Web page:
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Ballistics of the cartridges are similar. 30-30 is advertised as 2200 with a 170 grain bullet and 2390 with a 150. This is with a 24-26 inch barrel. Drop about 100 fps for the more common carbines. The 32 Special is 2250 with a 170 grain bullet. The 35 is about 2100 with a 200 grain bullet but most factory loads deliver closer to about 1960-2000 out of the carbines. A reloader can hot rod the 32 Special out of a solid rifle to a higher muzzle velocity over a hot-rodded 30-30. Advantages get lost down range as the 30 cal has a higher sectional density. The 35, even with bullets like the Hornady LEs does not have very solid velocity retention.

The 32 Special when brought out was said to split the difference between the 30-30 and the 30 Government (30-40) Krag. A very small difference. It actually was closer as the original 30-30 loads were 165 grain at 1960 as compared to todays loads. The hotter 170 grain loads were more recent for the 30-30. Back then small differences were important.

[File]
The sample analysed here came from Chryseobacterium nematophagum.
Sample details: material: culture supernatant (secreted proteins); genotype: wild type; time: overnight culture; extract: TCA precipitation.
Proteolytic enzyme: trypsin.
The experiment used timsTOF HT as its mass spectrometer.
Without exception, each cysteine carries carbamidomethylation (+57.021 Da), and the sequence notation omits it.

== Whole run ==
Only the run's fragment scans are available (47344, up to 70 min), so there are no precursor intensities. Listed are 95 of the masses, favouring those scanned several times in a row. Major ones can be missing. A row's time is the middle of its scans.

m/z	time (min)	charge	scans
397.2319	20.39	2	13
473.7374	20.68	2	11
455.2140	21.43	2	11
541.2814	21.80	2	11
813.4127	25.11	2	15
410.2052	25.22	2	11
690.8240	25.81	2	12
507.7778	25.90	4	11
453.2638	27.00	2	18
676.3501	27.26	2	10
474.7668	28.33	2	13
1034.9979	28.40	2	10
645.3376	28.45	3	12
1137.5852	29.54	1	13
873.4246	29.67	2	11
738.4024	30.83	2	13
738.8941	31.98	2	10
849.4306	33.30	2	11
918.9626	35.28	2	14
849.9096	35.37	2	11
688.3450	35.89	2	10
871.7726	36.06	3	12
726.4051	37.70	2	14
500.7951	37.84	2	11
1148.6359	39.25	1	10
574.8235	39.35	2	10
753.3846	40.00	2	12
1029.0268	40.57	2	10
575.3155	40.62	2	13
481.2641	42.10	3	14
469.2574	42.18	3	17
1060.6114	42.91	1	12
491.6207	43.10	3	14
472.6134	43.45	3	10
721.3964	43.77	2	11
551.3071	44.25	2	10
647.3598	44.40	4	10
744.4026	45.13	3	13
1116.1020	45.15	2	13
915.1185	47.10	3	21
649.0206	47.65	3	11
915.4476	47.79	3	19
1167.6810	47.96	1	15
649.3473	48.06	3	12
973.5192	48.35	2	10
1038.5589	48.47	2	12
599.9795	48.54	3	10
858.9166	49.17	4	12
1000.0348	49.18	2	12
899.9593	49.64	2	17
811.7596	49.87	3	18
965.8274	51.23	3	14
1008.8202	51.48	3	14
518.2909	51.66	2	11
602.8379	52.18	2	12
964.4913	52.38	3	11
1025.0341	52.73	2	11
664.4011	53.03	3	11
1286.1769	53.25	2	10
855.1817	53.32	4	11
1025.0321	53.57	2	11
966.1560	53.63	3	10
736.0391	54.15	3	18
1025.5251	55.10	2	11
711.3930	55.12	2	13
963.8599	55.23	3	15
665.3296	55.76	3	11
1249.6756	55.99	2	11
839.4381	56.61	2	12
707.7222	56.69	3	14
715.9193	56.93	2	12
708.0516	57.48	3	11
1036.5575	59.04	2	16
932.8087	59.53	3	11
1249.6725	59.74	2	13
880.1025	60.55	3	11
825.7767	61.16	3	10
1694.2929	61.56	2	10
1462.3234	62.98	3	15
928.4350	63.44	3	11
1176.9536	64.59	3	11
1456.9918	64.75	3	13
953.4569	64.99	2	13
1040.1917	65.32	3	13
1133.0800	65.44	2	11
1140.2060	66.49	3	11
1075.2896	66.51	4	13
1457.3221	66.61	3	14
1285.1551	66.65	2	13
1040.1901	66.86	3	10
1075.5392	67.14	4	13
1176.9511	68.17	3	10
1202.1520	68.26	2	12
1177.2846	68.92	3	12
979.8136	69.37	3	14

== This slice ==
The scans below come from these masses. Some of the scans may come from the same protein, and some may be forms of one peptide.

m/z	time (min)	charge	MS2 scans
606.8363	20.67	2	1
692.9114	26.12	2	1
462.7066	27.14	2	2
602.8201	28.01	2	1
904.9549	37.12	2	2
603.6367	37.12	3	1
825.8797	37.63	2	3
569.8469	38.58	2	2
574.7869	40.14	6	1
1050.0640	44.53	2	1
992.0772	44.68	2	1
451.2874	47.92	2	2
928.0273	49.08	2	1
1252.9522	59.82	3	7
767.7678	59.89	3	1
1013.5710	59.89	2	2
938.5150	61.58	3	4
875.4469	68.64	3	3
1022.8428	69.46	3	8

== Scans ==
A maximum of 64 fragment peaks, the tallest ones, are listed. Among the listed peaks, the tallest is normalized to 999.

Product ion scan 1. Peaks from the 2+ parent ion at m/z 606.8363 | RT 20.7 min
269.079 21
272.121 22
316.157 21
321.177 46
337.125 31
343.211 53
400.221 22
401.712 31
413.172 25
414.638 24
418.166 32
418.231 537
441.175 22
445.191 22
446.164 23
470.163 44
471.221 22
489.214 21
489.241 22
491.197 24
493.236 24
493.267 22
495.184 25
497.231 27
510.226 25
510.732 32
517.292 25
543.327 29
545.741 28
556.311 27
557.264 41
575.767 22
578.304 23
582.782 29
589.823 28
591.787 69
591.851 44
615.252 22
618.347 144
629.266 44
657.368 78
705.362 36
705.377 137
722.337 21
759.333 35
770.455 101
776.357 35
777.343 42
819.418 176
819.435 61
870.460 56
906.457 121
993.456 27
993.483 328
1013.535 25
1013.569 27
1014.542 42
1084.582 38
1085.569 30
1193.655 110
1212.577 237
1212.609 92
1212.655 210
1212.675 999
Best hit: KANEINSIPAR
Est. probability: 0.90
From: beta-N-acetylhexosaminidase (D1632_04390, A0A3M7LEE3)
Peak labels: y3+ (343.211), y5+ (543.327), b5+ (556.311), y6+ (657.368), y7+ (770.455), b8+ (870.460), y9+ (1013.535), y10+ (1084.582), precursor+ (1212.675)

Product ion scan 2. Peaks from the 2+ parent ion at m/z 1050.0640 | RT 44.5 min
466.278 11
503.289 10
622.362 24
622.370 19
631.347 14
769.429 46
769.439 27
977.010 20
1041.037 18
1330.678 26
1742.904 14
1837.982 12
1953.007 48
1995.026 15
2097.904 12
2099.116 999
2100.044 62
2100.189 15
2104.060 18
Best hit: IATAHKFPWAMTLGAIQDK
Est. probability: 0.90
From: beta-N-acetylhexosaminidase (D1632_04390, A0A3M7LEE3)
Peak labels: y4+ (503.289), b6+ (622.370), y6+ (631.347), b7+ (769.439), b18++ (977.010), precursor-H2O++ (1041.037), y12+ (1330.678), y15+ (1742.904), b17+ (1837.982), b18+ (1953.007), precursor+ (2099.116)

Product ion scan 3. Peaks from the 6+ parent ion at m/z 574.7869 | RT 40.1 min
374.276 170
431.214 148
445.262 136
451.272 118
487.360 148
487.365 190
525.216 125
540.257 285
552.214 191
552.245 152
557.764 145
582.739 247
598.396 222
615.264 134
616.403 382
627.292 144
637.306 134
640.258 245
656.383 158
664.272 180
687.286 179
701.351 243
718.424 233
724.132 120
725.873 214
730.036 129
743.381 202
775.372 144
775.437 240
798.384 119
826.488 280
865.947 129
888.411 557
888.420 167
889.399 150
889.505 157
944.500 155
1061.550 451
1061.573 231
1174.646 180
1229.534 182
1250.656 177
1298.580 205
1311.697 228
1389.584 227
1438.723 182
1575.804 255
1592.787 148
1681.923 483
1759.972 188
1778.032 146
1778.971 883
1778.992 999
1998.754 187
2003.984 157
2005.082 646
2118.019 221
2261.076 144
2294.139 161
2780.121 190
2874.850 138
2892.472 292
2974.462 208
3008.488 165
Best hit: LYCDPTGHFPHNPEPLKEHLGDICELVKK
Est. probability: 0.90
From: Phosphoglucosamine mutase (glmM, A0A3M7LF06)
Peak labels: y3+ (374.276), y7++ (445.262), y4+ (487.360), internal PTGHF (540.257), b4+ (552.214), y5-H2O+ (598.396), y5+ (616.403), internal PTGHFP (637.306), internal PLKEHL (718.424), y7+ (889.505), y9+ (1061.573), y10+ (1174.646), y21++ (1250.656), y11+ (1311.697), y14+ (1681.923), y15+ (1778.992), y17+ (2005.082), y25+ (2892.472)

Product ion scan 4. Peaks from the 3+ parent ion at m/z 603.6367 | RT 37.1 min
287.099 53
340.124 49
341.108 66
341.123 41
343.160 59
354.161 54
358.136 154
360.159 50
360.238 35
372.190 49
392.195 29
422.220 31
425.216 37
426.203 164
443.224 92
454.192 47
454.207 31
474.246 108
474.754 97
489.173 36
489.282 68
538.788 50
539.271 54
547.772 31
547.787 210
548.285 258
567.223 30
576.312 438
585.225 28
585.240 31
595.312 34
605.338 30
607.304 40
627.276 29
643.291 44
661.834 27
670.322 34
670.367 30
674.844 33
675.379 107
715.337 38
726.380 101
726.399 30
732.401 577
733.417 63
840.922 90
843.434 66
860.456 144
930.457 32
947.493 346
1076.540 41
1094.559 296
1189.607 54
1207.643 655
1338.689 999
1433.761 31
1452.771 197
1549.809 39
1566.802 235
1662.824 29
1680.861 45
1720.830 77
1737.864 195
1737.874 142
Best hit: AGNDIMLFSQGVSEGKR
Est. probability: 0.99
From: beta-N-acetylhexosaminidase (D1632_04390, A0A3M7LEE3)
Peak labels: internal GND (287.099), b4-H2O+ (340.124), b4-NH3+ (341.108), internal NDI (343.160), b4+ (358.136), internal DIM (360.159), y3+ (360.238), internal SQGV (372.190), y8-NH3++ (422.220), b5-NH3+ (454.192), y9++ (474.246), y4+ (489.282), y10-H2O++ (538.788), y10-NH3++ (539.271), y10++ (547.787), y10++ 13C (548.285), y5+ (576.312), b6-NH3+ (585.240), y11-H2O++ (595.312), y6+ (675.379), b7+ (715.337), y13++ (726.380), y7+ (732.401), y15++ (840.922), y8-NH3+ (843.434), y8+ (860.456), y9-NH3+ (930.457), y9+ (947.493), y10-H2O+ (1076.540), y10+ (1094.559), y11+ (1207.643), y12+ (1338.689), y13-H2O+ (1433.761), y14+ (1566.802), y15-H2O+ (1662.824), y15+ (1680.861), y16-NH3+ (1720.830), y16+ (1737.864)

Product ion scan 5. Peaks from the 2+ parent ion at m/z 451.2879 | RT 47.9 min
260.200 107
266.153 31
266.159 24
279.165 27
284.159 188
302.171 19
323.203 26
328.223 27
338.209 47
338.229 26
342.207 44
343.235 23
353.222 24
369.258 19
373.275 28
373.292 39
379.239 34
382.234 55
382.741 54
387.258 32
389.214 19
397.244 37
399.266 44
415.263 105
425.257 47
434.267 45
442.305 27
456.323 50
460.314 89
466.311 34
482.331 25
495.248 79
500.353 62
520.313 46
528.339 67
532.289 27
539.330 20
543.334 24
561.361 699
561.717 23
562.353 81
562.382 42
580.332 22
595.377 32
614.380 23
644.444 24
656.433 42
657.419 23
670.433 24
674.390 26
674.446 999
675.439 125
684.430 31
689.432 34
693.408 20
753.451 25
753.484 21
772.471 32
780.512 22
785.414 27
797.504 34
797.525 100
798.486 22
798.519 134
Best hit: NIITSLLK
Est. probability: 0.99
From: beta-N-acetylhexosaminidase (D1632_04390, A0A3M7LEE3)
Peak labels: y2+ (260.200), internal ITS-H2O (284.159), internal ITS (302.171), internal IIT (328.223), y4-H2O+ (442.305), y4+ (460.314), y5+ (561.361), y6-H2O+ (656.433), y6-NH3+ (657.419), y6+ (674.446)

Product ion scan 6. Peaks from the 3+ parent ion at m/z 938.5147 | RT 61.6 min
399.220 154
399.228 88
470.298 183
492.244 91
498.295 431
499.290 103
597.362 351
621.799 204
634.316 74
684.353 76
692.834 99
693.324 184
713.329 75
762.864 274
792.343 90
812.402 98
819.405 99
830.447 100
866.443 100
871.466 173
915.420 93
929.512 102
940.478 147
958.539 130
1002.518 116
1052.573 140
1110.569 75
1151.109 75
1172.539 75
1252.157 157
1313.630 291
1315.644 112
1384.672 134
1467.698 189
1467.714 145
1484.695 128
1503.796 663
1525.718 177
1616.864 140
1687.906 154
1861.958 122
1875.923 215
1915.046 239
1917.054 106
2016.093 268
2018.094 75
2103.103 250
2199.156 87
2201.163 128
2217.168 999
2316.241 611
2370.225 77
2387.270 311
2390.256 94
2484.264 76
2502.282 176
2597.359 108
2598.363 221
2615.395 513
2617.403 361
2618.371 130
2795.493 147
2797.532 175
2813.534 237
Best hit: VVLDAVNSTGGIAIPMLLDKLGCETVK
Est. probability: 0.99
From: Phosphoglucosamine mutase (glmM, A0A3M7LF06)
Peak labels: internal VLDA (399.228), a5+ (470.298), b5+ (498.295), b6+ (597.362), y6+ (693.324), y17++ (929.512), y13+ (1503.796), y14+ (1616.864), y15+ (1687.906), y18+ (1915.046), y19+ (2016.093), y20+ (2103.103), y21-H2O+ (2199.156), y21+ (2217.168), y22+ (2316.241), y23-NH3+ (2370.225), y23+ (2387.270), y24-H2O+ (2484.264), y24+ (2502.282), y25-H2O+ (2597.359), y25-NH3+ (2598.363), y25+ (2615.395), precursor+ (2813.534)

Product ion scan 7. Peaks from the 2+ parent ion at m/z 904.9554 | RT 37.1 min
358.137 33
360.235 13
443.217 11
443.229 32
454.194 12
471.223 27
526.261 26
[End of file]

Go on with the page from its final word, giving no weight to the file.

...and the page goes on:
When 35 Remington's were hard to get a couple of years ago, an individual was making cases out of 308's, but the rim is slightly different than a 308. As to the 8mm Mauser. The US took the 8mm Mauser case and lengthened it and necked it down to make the 30-03 then the 30-06. I have made cases for my old 8mm Mauser out of 30-06 brass with little problem. At one time I think the 35 had two different shell holders based on brand? Technically the 30-30 and 32 Special are based on the 38 basic case or the 38-55 which may be said to have evolved out of the Ballard. Winchester was big on manufacturing standardization so the 94 was made in 38-55, 32-40 (some say the 32 Special came about because of the 32-40 machining equipment on hand) the 30-30, 32 special and the 25-35, all which could technically made from the 38-55 case. The 35 Remington was deigned as a semi auto cartridge and was rimless to function better. There was also a 25, 30, and 32 Remington which duplicated the Winchester 94 cartridges in ballistics and would have been better for modern use but they died off.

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